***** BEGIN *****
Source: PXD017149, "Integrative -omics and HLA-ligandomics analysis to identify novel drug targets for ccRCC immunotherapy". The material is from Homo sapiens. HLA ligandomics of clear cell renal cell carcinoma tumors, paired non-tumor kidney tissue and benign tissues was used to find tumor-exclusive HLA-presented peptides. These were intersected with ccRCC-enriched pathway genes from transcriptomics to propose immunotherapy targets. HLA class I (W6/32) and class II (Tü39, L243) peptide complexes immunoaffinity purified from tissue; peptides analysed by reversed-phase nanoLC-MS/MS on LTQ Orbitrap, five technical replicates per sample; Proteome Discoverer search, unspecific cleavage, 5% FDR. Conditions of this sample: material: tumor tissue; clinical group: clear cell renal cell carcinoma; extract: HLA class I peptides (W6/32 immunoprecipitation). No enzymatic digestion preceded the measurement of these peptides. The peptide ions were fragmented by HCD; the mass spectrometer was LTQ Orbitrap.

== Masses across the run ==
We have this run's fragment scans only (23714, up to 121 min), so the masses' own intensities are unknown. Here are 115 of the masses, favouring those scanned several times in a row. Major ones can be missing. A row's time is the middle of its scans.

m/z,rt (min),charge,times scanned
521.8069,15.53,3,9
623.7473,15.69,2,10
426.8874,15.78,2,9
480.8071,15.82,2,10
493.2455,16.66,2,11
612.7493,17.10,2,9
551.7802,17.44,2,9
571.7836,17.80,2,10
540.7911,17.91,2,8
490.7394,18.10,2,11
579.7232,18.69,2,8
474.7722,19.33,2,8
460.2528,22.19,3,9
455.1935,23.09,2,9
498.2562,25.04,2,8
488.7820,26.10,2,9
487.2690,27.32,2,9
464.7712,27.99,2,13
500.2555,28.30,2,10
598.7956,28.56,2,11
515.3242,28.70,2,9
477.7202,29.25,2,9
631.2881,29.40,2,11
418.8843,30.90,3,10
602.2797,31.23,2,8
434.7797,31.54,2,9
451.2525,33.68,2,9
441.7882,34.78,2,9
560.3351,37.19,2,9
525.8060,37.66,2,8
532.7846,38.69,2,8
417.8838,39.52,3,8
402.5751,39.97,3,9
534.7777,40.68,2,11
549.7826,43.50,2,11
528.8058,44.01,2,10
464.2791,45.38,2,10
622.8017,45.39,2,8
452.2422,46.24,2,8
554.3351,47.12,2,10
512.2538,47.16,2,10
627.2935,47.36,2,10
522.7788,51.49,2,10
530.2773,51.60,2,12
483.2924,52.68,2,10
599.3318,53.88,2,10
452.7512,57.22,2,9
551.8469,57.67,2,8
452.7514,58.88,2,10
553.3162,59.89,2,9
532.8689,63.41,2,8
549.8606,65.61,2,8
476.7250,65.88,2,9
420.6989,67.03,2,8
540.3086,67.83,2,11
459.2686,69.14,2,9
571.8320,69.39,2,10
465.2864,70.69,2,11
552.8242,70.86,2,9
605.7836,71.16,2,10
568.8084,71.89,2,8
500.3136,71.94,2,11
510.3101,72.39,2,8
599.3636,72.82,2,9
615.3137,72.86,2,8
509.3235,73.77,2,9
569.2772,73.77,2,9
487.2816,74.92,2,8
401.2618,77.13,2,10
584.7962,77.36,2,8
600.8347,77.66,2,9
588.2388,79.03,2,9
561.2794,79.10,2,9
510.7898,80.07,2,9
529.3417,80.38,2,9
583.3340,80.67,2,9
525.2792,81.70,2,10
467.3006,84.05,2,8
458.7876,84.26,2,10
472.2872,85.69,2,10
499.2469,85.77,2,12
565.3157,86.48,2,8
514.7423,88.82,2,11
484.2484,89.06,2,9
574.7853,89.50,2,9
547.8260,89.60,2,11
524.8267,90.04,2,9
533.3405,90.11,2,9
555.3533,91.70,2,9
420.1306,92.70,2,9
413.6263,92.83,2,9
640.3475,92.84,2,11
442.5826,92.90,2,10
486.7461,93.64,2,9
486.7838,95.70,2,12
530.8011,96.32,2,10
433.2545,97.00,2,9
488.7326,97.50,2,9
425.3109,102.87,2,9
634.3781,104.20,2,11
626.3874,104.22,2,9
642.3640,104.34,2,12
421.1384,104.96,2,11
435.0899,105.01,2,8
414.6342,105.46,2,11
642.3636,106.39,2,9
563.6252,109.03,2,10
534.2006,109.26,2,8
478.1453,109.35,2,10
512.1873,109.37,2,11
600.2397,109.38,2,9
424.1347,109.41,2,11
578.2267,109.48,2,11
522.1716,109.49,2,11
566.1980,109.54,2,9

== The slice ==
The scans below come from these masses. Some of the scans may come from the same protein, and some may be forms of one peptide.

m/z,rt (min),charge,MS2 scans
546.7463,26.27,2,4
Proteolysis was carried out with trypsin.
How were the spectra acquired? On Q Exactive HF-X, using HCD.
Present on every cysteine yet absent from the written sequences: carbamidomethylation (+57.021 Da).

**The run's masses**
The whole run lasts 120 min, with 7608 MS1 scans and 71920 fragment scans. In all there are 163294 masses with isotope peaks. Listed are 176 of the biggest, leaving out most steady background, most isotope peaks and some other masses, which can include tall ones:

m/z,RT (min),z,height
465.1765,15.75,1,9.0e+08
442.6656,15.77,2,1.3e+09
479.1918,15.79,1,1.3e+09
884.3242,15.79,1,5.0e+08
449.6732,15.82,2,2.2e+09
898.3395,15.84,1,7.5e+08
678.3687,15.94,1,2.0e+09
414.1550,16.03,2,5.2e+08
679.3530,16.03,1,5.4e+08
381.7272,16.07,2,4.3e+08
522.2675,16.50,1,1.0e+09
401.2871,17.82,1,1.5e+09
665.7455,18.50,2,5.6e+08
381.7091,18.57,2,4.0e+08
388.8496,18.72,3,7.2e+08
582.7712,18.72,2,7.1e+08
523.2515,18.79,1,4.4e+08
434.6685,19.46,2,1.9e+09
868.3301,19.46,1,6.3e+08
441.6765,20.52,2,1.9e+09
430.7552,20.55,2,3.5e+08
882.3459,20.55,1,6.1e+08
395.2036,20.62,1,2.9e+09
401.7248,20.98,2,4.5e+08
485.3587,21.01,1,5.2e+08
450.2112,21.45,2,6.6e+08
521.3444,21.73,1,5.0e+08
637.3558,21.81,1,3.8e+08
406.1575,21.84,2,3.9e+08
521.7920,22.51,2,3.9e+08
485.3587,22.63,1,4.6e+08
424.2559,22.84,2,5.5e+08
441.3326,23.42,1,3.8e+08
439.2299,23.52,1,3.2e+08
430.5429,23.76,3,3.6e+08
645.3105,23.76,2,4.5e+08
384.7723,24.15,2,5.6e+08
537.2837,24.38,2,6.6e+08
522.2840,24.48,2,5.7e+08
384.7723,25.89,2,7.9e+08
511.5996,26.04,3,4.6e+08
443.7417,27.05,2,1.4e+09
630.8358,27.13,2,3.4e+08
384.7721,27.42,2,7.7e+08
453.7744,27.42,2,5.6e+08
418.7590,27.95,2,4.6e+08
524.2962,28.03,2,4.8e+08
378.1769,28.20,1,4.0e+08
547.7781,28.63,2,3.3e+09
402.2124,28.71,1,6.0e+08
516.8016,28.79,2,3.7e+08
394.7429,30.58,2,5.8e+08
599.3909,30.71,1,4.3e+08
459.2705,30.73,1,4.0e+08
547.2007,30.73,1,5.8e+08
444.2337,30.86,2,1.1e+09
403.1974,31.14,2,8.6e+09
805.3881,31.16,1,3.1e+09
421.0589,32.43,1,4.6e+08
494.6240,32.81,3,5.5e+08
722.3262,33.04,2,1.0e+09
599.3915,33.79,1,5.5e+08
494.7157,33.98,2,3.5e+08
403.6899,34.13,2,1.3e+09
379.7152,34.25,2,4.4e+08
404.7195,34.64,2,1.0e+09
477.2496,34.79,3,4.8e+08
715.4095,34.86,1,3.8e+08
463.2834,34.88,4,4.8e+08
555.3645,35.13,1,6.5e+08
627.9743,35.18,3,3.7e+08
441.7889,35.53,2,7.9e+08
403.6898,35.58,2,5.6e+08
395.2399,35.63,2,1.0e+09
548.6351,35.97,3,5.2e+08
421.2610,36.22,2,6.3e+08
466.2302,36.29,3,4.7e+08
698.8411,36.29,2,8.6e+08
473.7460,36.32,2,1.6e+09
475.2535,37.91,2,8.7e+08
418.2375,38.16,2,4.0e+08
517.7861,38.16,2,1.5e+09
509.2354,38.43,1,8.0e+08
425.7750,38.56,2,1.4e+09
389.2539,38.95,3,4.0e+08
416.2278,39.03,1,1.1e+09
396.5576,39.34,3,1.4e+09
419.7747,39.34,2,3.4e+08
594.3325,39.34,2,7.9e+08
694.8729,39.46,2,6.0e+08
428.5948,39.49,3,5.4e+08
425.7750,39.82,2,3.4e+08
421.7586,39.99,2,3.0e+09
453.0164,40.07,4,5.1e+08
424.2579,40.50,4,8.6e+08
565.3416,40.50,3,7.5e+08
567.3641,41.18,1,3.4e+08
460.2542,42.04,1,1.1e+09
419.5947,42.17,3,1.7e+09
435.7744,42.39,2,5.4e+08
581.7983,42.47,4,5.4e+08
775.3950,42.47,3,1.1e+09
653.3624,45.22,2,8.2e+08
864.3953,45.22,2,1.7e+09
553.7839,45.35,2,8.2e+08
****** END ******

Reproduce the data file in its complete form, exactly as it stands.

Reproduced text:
Source: PXD017149, "Integrative -omics and HLA-ligandomics analysis to identify novel drug targets for ccRCC immunotherapy". The material is from Homo sapiens. HLA ligandomics of clear cell renal cell carcinoma tumors, paired non-tumor kidney tissue and benign tissues was used to find tumor-exclusive HLA-presented peptides. These were intersected with ccRCC-enriched pathway genes from transcriptomics to propose immunotherapy targets. HLA class I (W6/32) and class II (Tü39, L243) peptide complexes immunoaffinity purified from tissue; peptides analysed by reversed-phase nanoLC-MS/MS on LTQ Orbitrap, five technical replicates per sample; Proteome Discoverer search, unspecific cleavage, 5% FDR. Conditions of this sample: material: tumor tissue; clinical group: clear cell renal cell carcinoma; extract: HLA class I peptides (W6/32 immunoprecipitation). No enzymatic digestion preceded the measurement of these peptides. The peptide ions were fragmented by HCD; the mass spectrometer was LTQ Orbitrap.

== Masses across the run ==
We have this run's fragment scans only (23714, up to 121 min), so the masses' own intensities are unknown. Here are 115 of the masses, favouring those scanned several times in a row. Major ones can be missing. A row's time is the middle of its scans.

m/z,rt (min),charge,times scanned
521.8069,15.53,3,9
623.7473,15.69,2,10
426.8874,15.78,2,9
480.8071,15.82,2,10
493.2455,16.66,2,11
612.7493,17.10,2,9
551.7802,17.44,2,9
571.7836,17.80,2,10
540.7911,17.91,2,8
490.7394,18.10,2,11
579.7232,18.69,2,8
474.7722,19.33,2,8
460.2528,22.19,3,9
455.1935,23.09,2,9
498.2562,25.04,2,8
488.7820,26.10,2,9
487.2690,27.32,2,9
464.7712,27.99,2,13
500.2555,28.30,2,10
598.7956,28.56,2,11
515.3242,28.70,2,9
477.7202,29.25,2,9
631.2881,29.40,2,11
418.8843,30.90,3,10
602.2797,31.23,2,8
434.7797,31.54,2,9
451.2525,33.68,2,9
441.7882,34.78,2,9
560.3351,37.19,2,9
525.8060,37.66,2,8
532.7846,38.69,2,8
417.8838,39.52,3,8
402.5751,39.97,3,9
534.7777,40.68,2,11
549.7826,43.50,2,11
528.8058,44.01,2,10
464.2791,45.38,2,10
622.8017,45.39,2,8
452.2422,46.24,2,8
554.3351,47.12,2,10
512.2538,47.16,2,10
627.2935,47.36,2,10
522.7788,51.49,2,10
530.2773,51.60,2,12
483.2924,52.68,2,10
599.3318,53.88,2,10
452.7512,57.22,2,9
551.8469,57.67,2,8
452.7514,58.88,2,10
553.3162,59.89,2,9
532.8689,63.41,2,8
549.8606,65.61,2,8
476.7250,65.88,2,9
420.6989,67.03,2,8
540.3086,67.83,2,11
459.2686,69.14,2,9
571.8320,69.39,2,10
465.2864,70.69,2,11
552.8242,70.86,2,9
605.7836,71.16,2,10
568.8084,71.89,2,8
500.3136,71.94,2,11
510.3101,72.39,2,8
599.3636,72.82,2,9
615.3137,72.86,2,8
509.3235,73.77,2,9
569.2772,73.77,2,9
487.2816,74.92,2,8
401.2618,77.13,2,10
584.7962,77.36,2,8
600.8347,77.66,2,9
588.2388,79.03,2,9
561.2794,79.10,2,9
510.7898,80.07,2,9
529.3417,80.38,2,9
583.3340,80.67,2,9
525.2792,81.70,2,10
467.3006,84.05,2,8
458.7876,84.26,2,10
472.2872,85.69,2,10
499.2469,85.77,2,12
565.3157,86.48,2,8
514.7423,88.82,2,11
484.2484,89.06,2,9
574.7853,89.50,2,9
547.8260,89.60,2,11
524.8267,90.04,2,9
533.3405,90.11,2,9
555.3533,91.70,2,9
420.1306,92.70,2,9
413.6263,92.83,2,9
640.3475,92.84,2,11
442.5826,92.90,2,10
486.7461,93.64,2,9
486.7838,95.70,2,12
530.8011,96.32,2,10
433.2545,97.00,2,9
488.7326,97.50,2,9
425.3109,102.87,2,9
634.3781,104.20,2,11
626.3874,104.22,2,9
642.3640,104.34,2,12
421.1384,104.96,2,11
435.0899,105.01,2,8
414.6342,105.46,2,11
642.3636,106.39,2,9
563.6252,109.03,2,10
534.2006,109.26,2,8
478.1453,109.35,2,10
512.1873,109.37,2,11
600.2397,109.38,2,9
424.1347,109.41,2,11
578.2267,109.48,2,11
522.1716,109.49,2,11
566.1980,109.54,2,9

== The slice ==
The scans below come from these masses. Some of the scans may come from the same protein, and some may be forms of one peptide.

m/z,rt (min),charge,MS2 scans
546.7463,26.27,2,4
Proteolysis was carried out with trypsin.
How were the spectra acquired? On Q Exactive HF-X, using HCD.
Present on every cysteine yet absent from the written sequences: carbamidomethylation (+57.021 Da).

**The run's masses**
The whole run lasts 120 min, with 7608 MS1 scans and 71920 fragment scans. In all there are 163294 masses with isotope peaks. Listed are 176 of the biggest, leaving out most steady background, most isotope peaks and some other masses, which can include tall ones:

m/z,RT (min),z,height
465.1765,15.75,1,9.0e+08
442.6656,15.77,2,1.3e+09
479.1918,15.79,1,1.3e+09
884.3242,15.79,1,5.0e+08
449.6732,15.82,2,2.2e+09
898.3395,15.84,1,7.5e+08
678.3687,15.94,1,2.0e+09
414.1550,16.03,2,5.2e+08
679.3530,16.03,1,5.4e+08
381.7272,16.07,2,4.3e+08
522.2675,16.50,1,1.0e+09
401.2871,17.82,1,1.5e+09
665.7455,18.50,2,5.6e+08
381.7091,18.57,2,4.0e+08
388.8496,18.72,3,7.2e+08
582.7712,18.72,2,7.1e+08
523.2515,18.79,1,4.4e+08
434.6685,19.46,2,1.9e+09
868.3301,19.46,1,6.3e+08
441.6765,20.52,2,1.9e+09
430.7552,20.55,2,3.5e+08
882.3459,20.55,1,6.1e+08
395.2036,20.62,1,2.9e+09
401.7248,20.98,2,4.5e+08
485.3587,21.01,1,5.2e+08
450.2112,21.45,2,6.6e+08
521.3444,21.73,1,5.0e+08
637.3558,21.81,1,3.8e+08
406.1575,21.84,2,3.9e+08
521.7920,22.51,2,3.9e+08
485.3587,22.63,1,4.6e+08
424.2559,22.84,2,5.5e+08
441.3326,23.42,1,3.8e+08
439.2299,23.52,1,3.2e+08
430.5429,23.76,3,3.6e+08
645.3105,23.76,2,4.5e+08
384.7723,24.15,2,5.6e+08
537.2837,24.38,2,6.6e+08
522.2840,24.48,2,5.7e+08
384.7723,25.89,2,7.9e+08
511.5996,26.04,3,4.6e+08
443.7417,27.05,2,1.4e+09
630.8358,27.13,2,3.4e+08
384.7721,27.42,2,7.7e+08
453.7744,27.42,2,5.6e+08
418.7590,27.95,2,4.6e+08
524.2962,28.03,2,4.8e+08
378.1769,28.20,1,4.0e+08
547.7781,28.63,2,3.3e+09
402.2124,28.71,1,6.0e+08
516.8016,28.79,2,3.7e+08
394.7429,30.58,2,5.8e+08
599.3909,30.71,1,4.3e+08
459.2705,30.73,1,4.0e+08
547.2007,30.73,1,5.8e+08
444.2337,30.86,2,1.1e+09
403.1974,31.14,2,8.6e+09
805.3881,31.16,1,3.1e+09
421.0589,32.43,1,4.6e+08
494.6240,32.81,3,5.5e+08
722.3262,33.04,2,1.0e+09
599.3915,33.79,1,5.5e+08
494.7157,33.98,2,3.5e+08
403.6899,34.13,2,1.3e+09
379.7152,34.25,2,4.4e+08
404.7195,34.64,2,1.0e+09
477.2496,34.79,3,4.8e+08
715.4095,34.86,1,3.8e+08
463.2834,34.88,4,4.8e+08
555.3645,35.13,1,6.5e+08
627.9743,35.18,3,3.7e+08
441.7889,35.53,2,7.9e+08
403.6898,35.58,2,5.6e+08
395.2399,35.63,2,1.0e+09
548.6351,35.97,3,5.2e+08
421.2610,36.22,2,6.3e+08
466.2302,36.29,3,4.7e+08
698.8411,36.29,2,8.6e+08
473.7460,36.32,2,1.6e+09
475.2535,37.91,2,8.7e+08
418.2375,38.16,2,4.0e+08
517.7861,38.16,2,1.5e+09
509.2354,38.43,1,8.0e+08
425.7750,38.56,2,1.4e+09
389.2539,38.95,3,4.0e+08
416.2278,39.03,1,1.1e+09
396.5576,39.34,3,1.4e+09
419.7747,39.34,2,3.4e+08
594.3325,39.34,2,7.9e+08
694.8729,39.46,2,6.0e+08
428.5948,39.49,3,5.4e+08
425.7750,39.82,2,3.4e+08
421.7586,39.99,2,3.0e+09
453.0164,40.07,4,5.1e+08
424.2579,40.50,4,8.6e+08
565.3416,40.50,3,7.5e+08
567.3641,41.18,1,3.4e+08
460.2542,42.04,1,1.1e+09
419.5947,42.17,3,1.7e+09
435.7744,42.39,2,5.4e+08
581.7983,42.47,4,5.4e+08
775.3950,42.47,3,1.1e+09
653.3624,45.22,2,8.2e+08
864.3953,45.22,2,1.7e+09
553.7839,45.35,2,8.2e+08